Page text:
Essentially, what the authors are suggesting is that if the governments of the EU fully invested in entrepreneurship and startups then the economic potential would go from 0.4% to a predicted 8% and as high as 18%.

This is not about startups. That’s just how you get there.

Let me say it this way. When you tell your friends you’re going on holiday, it’s unlikely that you will talk only about the type of plane you’ll be riding in to get there. No, it’s more likely you’ll talk about the more exciting thing, which is the destination you’re heading to.

I don’t see this as a black and white rule. There are times when you want to stop something (Stop Uranium mining) so your title and manifesto should reflect that. At other times, it’s more likely that you will focus on the aspiration, the goal, the vision of what the future will look like.

While I love startups and have worked for myself for most of my life, when I read this manifesto the thing that stood out was the possibility of a digital Europe. Or even better ‘Startup You’. (Maybe that’s a bit cute, Startup EU). Or perhaps Startup Europe might work.

Even though this was written in 2013, I wish Australia had a document like this!

PS: I would have added a visual – at the least a visual for the cover of the document.


Derek Sivers – A New Kind of Entrepreneur

Manifesto for Smarter Working

Google AI Principles

Frog Design Manifesto


Frog Design is an international design company


“frog advances the human experience through design.

Since our early days ushering in the era of personal computing, our rallying cry has been ‘form follows emotion.’ Today our work goes beyond individual forms—we design systems of brand, product, and service—but our focus on emotion remains. We strive to create the world as it should be, and our work results in experiences people love.” (website)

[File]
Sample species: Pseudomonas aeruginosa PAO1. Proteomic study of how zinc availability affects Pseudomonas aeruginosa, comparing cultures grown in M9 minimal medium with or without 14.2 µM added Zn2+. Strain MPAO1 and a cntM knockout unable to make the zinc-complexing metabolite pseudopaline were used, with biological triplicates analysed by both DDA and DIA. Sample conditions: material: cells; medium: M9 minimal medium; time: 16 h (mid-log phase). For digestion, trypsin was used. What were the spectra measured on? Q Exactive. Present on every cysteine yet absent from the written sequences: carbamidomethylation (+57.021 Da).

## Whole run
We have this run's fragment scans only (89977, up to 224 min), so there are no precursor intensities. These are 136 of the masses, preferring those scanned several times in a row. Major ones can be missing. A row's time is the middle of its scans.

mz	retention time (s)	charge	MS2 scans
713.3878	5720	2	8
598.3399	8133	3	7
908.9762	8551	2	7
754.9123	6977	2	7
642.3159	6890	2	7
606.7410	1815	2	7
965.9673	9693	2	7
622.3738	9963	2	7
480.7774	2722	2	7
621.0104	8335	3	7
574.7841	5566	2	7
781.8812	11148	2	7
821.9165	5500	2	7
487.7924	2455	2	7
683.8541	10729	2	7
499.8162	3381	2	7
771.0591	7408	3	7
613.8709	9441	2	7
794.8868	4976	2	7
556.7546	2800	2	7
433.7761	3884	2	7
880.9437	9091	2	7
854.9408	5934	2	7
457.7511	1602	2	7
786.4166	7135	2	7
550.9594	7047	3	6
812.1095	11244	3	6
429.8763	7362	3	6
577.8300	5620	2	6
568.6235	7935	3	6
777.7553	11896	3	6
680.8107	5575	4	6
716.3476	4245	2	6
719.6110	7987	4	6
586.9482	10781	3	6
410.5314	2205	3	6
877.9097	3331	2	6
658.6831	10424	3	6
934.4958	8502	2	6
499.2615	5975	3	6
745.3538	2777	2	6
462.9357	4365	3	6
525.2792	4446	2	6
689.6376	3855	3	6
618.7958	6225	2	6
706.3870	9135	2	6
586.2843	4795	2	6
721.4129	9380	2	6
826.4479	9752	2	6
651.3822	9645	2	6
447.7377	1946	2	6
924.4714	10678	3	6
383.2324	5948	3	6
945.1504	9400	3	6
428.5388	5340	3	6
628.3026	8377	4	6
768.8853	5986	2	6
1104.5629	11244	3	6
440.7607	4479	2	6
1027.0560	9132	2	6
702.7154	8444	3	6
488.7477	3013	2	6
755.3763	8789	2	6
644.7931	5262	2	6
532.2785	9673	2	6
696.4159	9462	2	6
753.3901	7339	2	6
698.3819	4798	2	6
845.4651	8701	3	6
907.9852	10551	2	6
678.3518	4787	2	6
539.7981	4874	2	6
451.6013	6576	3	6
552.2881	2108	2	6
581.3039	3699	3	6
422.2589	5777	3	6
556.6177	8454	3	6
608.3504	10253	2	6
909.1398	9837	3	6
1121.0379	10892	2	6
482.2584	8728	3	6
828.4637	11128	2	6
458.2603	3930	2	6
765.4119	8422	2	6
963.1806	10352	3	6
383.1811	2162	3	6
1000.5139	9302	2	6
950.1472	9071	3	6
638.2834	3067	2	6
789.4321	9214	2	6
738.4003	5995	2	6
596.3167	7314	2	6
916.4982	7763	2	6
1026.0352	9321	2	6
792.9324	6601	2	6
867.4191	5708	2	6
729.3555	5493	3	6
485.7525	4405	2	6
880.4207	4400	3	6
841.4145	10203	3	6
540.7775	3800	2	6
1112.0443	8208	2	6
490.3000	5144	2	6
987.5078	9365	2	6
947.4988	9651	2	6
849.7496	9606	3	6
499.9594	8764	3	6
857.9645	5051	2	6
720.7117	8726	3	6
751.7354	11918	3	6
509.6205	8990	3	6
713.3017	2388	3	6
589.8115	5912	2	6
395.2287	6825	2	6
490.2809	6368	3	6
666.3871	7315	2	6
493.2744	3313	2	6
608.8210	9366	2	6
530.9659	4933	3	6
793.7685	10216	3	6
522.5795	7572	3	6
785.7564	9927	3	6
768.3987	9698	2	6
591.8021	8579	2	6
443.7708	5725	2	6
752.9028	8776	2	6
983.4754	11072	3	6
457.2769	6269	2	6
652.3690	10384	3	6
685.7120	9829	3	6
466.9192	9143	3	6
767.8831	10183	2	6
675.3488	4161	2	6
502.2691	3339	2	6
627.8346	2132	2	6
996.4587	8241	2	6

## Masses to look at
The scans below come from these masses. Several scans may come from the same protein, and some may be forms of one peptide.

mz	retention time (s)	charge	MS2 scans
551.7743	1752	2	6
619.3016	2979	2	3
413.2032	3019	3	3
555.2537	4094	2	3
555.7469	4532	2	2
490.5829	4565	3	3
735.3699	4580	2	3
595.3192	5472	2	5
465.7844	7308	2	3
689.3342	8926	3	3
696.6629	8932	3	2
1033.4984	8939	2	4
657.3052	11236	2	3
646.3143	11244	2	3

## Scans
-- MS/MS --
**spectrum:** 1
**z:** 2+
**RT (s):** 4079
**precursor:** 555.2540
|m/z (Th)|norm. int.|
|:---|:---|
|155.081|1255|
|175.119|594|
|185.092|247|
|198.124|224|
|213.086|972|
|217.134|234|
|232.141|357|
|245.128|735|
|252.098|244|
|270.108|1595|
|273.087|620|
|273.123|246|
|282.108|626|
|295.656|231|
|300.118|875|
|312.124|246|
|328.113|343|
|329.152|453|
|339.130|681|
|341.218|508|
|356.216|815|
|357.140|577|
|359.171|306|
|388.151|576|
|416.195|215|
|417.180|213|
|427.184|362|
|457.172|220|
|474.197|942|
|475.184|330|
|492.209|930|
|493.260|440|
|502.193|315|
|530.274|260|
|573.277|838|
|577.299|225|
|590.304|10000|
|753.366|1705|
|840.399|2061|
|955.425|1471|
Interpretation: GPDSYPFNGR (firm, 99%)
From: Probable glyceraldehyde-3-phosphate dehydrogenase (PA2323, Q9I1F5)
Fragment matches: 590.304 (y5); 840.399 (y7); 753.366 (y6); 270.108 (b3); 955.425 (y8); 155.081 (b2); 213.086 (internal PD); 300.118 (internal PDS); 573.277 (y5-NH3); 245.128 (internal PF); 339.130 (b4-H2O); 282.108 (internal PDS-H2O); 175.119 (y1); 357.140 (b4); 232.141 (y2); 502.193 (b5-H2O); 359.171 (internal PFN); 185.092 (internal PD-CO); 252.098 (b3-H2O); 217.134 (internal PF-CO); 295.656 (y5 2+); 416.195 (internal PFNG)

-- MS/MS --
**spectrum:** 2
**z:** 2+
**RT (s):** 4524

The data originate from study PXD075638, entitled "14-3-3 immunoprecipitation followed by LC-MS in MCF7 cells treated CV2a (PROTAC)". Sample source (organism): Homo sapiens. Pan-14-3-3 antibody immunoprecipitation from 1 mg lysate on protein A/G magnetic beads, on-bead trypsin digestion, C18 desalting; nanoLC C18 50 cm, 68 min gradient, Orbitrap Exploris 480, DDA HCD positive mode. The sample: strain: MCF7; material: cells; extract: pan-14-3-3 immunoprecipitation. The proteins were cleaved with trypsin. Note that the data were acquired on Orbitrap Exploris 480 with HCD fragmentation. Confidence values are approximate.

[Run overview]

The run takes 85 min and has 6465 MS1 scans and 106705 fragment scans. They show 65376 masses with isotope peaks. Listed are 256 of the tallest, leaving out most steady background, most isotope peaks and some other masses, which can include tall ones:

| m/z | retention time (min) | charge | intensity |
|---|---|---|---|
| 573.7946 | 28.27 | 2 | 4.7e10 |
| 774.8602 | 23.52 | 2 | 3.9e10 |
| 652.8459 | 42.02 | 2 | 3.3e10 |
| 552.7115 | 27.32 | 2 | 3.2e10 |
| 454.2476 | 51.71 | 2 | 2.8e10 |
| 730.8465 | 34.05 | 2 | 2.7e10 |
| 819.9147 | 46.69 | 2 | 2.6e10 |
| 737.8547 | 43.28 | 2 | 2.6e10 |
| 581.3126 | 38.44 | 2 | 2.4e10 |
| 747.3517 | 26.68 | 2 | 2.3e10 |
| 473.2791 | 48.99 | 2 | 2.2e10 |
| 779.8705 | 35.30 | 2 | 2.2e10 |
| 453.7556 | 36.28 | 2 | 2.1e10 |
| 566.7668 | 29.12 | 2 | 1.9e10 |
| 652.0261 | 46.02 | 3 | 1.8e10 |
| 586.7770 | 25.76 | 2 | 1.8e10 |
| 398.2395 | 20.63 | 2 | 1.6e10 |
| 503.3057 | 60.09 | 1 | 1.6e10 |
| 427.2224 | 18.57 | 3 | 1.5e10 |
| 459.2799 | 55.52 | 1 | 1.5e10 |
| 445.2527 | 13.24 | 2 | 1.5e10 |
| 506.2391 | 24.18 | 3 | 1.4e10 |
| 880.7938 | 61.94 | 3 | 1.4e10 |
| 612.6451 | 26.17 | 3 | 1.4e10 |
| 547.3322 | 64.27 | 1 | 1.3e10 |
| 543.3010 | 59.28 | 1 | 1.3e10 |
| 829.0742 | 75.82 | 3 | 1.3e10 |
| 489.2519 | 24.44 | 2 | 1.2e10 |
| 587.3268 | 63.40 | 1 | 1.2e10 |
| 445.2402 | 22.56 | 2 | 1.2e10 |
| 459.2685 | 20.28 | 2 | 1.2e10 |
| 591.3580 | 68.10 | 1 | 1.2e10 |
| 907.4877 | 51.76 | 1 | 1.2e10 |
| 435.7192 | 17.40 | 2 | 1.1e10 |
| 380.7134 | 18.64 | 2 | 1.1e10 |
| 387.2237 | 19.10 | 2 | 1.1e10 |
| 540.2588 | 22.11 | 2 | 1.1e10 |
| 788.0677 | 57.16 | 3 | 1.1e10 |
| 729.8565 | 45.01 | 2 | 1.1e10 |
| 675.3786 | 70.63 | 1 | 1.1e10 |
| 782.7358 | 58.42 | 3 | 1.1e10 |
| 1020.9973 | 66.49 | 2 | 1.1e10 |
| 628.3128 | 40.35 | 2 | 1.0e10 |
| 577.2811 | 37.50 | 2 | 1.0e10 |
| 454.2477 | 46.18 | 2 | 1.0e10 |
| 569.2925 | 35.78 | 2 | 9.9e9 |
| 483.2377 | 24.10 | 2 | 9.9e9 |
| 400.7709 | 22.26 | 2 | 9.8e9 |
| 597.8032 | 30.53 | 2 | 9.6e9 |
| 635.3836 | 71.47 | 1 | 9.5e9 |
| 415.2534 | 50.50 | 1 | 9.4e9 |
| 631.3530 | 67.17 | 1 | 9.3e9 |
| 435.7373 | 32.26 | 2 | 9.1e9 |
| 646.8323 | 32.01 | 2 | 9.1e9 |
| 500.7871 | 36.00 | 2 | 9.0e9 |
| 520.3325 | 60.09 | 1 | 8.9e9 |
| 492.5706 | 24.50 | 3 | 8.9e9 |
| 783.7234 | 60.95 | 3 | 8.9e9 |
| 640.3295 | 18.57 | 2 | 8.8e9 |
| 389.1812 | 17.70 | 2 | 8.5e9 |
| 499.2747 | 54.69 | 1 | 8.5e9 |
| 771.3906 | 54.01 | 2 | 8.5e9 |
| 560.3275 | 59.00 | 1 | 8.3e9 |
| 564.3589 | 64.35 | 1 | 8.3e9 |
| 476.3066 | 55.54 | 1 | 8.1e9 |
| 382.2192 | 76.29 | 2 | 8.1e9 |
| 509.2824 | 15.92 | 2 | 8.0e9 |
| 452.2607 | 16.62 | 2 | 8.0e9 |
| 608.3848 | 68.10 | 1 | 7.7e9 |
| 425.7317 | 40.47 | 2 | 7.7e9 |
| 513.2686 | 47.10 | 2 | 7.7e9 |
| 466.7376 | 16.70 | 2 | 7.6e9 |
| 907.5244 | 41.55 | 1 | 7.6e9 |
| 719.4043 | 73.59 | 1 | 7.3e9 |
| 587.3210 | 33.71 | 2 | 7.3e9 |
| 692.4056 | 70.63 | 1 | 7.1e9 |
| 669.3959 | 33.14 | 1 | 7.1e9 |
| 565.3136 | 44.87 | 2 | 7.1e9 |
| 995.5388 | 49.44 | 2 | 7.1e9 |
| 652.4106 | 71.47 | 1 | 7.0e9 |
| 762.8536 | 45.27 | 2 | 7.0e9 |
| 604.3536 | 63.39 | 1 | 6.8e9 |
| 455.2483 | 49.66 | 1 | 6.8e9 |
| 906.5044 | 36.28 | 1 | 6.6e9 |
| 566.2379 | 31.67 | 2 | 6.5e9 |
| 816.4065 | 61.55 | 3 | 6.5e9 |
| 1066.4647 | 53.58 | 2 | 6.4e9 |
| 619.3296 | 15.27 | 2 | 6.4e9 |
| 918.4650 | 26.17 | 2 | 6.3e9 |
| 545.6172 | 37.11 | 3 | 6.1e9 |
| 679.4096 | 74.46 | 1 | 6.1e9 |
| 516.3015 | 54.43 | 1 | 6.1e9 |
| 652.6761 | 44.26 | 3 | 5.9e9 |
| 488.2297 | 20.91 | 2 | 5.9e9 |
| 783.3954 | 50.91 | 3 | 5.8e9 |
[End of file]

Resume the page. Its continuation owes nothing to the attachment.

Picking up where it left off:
Frog Design Manifesto - Part 1


We are fanatical about improving the world
We choreograph cultural change through design
We are not just a business, after 50 years we’re part of the cultural fabric
Our work outlasts movements and fads
Quality is our non-compromising obligation
We strive to change minds, touch hearts and move markets

We are curious, vigilant, expert, cost-driven and aware of the need to save our scarce environment
Our talent is both an art and a science, it’s both business and culture
Our clients are the key to our success (however, we don’t take any b.s. – inside or outside)
We live honestly open and without fear
Humour and spirited fun are the essence of frog

Frog Design Manifesto Part 2



Frog is a world-class design company.

The interesting thing for me about the two manifesto visuals is that they are not consistent with what a company that is perhaps best known for their early work for Apple.

Instead, I see these two manifestos as fitting the typical ‘style’ of a manifesto. Essentially, this is short sharp statements with a mix of fonts in different sizes to create a visual poster.

I was hoping for a unique approach rather than the adoption of what I consider to be a ‘typical’ approach to designing your manifesto visual.

A comparison might be the Stanford Design School Napkin Manifesto. While this might be a bit of a cliche for designs (to draw your ideas on a napkin) it is consistent with the spirit of how design is created.

One thought of what Frog could have done is to have printed their manifesto onto the surface of one of their designed objects. Or perhaps, as a series of photographs with a single core statement on a single design. This would have created a unique series, a great launch event (photograph exhibition) plus a series of images that could be shared and downloaded on social media which could provide greater spread of their ideas and their brand.

At the level of content, there are some great words in this manifesto. For instance: fanatical, choreograph, outlast, non-compromising, touch hearts, move markets, vigilant and spirited.